Local veterinarian Ted YohoTed YohoA conservative solution to trade Republicans: Brussels, Paris might change allies' minds about Guantánamo Overnight Defense: Pentagon chief sends warning shot to China MORE is unexpectedly leading longtime Rep. Cliff Stearns (R-Fla.) in their GOP primary.
The race is down to the wire. Yoho had 34 percent of the vote to Stearns's 33, with 100 percent of precincts reporting. Slightly more than 800 votes separated the candidates. The Associated Press has not called the race.
In a come-from-behind move that even his campaign admitted was unexpected, Yoho would be ending Stearns's 22 years of service.
Stearns, however, was refusing to concede late Tuesday. “Since this is a close primary vote and we still need to make sure all voices are heard, we are awaiting the certified results,” his campaign said in a statement late Tuesday, the Florida Times-Union reported. “Congressman Stearns deeply appreciates the support and hard work of the voters who share his commitment to creating jobs, limiting government and reducing the debt.”
Yoho was favored by a number of straw polls and Tea Party groups in the area, according to his campaign.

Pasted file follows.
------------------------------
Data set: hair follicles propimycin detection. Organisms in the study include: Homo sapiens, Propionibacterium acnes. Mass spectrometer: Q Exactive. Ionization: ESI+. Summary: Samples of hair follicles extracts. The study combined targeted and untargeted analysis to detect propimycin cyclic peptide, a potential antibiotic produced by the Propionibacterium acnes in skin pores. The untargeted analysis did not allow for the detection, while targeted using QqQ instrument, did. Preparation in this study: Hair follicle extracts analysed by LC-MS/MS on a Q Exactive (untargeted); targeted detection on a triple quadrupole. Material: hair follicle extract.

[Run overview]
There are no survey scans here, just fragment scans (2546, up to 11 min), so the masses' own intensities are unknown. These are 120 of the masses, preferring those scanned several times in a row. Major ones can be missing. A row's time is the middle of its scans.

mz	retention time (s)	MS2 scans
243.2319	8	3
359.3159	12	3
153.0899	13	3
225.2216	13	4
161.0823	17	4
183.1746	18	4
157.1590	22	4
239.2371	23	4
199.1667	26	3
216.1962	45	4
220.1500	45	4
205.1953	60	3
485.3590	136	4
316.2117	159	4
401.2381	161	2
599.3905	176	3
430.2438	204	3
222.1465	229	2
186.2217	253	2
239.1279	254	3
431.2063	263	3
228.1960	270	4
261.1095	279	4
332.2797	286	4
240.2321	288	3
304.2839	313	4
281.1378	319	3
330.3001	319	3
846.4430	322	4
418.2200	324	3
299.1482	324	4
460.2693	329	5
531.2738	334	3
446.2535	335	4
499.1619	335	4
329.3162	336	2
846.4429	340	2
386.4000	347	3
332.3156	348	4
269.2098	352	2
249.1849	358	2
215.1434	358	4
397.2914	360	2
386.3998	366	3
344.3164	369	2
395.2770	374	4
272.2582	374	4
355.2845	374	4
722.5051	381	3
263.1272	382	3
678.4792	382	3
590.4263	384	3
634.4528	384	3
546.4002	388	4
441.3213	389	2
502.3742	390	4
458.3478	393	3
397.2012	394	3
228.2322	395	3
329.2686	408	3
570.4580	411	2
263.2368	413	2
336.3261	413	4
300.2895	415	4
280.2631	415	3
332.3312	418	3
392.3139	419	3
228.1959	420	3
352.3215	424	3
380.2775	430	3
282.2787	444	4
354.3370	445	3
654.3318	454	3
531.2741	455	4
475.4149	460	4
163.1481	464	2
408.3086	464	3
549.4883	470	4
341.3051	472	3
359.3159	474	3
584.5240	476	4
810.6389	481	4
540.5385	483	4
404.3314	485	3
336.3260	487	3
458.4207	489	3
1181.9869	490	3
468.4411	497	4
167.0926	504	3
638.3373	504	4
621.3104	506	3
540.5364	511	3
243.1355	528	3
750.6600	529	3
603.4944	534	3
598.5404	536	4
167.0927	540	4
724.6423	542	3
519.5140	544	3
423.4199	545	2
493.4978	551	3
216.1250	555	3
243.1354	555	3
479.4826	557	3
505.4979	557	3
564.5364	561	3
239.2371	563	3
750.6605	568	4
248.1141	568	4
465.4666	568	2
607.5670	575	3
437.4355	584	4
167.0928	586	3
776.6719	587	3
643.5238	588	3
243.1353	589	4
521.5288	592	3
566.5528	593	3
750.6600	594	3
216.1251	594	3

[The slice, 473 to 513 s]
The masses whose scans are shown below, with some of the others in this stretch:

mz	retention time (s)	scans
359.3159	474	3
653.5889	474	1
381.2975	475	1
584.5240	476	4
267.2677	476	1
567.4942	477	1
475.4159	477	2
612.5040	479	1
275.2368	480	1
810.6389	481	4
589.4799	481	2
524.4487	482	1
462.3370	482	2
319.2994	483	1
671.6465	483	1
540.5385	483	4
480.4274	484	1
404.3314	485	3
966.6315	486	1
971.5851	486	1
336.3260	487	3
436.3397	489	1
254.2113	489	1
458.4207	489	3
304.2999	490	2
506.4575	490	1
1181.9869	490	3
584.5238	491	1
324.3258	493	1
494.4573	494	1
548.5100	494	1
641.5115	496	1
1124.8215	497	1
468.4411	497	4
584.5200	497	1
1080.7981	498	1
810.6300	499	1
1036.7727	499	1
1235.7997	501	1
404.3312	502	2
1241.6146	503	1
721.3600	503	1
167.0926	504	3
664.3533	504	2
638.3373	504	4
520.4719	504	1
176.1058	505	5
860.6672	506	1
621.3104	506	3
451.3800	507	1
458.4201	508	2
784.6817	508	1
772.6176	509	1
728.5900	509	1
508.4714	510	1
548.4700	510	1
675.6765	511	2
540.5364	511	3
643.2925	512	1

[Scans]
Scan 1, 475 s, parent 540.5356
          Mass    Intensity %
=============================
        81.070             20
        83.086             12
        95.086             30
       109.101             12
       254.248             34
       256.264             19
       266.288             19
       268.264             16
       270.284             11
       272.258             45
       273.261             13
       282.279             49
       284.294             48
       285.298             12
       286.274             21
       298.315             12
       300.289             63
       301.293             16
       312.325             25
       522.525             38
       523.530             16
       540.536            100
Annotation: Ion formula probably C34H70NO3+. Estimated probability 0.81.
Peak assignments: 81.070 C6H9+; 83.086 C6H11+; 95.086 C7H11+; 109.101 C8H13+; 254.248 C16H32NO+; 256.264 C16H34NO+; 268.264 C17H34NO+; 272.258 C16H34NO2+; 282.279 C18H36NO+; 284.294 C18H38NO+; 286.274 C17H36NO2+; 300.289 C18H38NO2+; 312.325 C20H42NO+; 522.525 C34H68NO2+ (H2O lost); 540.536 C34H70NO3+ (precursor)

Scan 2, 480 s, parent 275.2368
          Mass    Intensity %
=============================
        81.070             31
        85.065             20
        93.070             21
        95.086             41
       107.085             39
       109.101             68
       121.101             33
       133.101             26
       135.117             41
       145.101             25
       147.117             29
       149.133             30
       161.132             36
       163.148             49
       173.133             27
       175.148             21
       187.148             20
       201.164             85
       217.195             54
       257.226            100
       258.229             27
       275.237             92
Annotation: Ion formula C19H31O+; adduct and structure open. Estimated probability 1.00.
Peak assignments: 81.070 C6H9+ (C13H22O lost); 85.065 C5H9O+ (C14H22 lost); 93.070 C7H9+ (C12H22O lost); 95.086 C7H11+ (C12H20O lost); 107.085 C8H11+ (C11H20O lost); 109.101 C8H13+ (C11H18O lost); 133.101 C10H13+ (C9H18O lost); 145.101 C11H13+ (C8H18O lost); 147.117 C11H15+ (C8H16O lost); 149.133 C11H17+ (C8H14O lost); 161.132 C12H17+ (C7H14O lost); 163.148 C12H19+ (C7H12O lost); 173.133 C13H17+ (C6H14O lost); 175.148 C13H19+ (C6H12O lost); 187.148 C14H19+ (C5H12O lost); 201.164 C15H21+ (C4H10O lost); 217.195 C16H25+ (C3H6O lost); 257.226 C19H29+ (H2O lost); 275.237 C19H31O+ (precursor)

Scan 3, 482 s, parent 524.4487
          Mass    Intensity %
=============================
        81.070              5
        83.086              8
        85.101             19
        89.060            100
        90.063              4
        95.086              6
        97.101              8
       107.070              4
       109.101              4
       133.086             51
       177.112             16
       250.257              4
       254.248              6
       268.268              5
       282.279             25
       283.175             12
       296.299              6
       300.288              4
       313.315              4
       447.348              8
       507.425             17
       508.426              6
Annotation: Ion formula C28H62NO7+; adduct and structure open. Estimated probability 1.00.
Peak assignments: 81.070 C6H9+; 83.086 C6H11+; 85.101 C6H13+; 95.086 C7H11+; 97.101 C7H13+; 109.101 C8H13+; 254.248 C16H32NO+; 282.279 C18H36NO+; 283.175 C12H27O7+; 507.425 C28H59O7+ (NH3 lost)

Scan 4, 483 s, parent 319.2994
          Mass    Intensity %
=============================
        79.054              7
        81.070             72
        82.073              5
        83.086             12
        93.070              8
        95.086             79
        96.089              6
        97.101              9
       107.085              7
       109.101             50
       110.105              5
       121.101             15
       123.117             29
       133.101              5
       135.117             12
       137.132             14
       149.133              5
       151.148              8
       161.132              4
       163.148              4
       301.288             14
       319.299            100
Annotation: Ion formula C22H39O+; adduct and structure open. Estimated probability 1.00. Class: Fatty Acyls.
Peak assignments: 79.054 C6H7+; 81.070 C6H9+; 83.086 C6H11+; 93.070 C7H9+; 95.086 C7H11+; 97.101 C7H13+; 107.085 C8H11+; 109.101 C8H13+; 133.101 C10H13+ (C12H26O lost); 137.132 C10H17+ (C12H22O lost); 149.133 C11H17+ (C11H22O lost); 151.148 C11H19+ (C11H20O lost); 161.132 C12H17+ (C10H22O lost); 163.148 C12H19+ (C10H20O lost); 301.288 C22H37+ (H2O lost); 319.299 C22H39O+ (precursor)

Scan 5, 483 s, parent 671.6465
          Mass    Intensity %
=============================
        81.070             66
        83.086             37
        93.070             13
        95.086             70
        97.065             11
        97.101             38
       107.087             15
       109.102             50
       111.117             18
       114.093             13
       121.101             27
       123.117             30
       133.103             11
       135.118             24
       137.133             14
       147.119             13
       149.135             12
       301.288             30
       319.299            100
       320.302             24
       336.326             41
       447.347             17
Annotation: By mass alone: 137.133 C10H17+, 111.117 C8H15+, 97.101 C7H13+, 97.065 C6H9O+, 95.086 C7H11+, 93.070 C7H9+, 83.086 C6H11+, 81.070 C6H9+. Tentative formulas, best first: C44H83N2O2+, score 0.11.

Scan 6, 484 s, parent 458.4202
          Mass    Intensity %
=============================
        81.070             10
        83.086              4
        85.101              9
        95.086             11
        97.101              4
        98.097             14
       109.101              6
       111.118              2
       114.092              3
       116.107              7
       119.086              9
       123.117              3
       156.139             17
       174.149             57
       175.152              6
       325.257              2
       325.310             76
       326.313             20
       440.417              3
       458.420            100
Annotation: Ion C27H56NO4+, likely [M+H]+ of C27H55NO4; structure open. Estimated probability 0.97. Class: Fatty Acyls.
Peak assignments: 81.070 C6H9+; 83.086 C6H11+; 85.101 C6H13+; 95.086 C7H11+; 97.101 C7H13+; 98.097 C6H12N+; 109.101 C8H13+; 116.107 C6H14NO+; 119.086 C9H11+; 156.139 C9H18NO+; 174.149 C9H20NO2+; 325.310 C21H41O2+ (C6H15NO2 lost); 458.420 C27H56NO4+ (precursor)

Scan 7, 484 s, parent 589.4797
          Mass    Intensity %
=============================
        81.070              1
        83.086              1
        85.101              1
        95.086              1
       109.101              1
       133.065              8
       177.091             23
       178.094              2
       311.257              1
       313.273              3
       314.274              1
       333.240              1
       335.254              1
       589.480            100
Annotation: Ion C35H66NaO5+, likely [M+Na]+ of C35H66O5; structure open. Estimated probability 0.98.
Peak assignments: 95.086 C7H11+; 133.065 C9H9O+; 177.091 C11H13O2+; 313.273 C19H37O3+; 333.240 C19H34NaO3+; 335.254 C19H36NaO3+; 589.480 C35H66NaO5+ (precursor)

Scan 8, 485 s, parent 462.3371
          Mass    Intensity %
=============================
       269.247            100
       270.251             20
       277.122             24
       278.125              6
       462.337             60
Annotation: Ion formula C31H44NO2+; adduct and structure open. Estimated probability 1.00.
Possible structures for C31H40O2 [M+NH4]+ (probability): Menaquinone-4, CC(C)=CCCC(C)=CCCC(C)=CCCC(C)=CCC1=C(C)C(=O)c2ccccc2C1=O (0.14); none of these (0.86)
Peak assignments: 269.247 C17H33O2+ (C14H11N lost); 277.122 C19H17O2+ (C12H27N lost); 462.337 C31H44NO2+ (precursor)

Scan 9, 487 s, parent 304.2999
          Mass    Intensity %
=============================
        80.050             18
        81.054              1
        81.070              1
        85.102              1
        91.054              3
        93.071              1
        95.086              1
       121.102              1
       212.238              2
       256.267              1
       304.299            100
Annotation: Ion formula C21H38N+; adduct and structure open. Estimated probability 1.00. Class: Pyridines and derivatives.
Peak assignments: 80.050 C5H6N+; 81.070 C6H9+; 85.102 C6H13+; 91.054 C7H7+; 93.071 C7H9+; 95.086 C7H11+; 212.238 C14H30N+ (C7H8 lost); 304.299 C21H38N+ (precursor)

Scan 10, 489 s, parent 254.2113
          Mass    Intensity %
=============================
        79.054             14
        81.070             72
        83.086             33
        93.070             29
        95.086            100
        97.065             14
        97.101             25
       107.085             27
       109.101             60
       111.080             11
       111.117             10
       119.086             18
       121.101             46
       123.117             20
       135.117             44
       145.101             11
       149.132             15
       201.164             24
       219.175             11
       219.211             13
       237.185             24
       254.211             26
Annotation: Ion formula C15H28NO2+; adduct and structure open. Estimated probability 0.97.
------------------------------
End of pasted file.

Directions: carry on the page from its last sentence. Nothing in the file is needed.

Though drastically outspent by Stearns, campaign manager Kat Cammack says the grassroots support for Yoho was what helped him win the nomination. “This has been a true ragtag campaign.
"This is the definition of grassroots support,” she said outside of a victory rally she described as at least 100 people strong.
Cammack said Yoho looks forward to facing Gaillot, also a newcomer to congressional politics, and plans to focus on their differing philosophies of government for the rest of the race.
“It’s just a different philosophy. Ted is all about getting back to the founding principles of the Constitution,” she said.
Stearns served as chairman of the House Energy and Commerce Committee’s Oversight and Investigations subcommittee, where he investigated the Solyndra loan guarantee and looked into taxpayer funding of Planned Parenthood.
His district was changed in the redistricting process and he opted to run in the 3rd district instead of challenging fellow Republican Rep. Rich Nugent in the 11th.
He faced a tough four-man primary that featured allegations of bribery and commercials with pigs.
In March, Republican primary candidate Jimmy Jett alleged that Stearns's backers — with the congressman's knowledge — offered him jobs and help retiring his campaign debt if he dropped out of the race. Stearns strongly denied any wrongdoing.
Yoho, meanwhile, ran an eye-catching television ad featuring pigs, as well as men dressed in suits and covered in mud, portraying members of Congress eating at a trough.
"Career politicians are like pigs feeding at the trough," Yoho said in the ad.
This story was last updated at 6:49 a.m.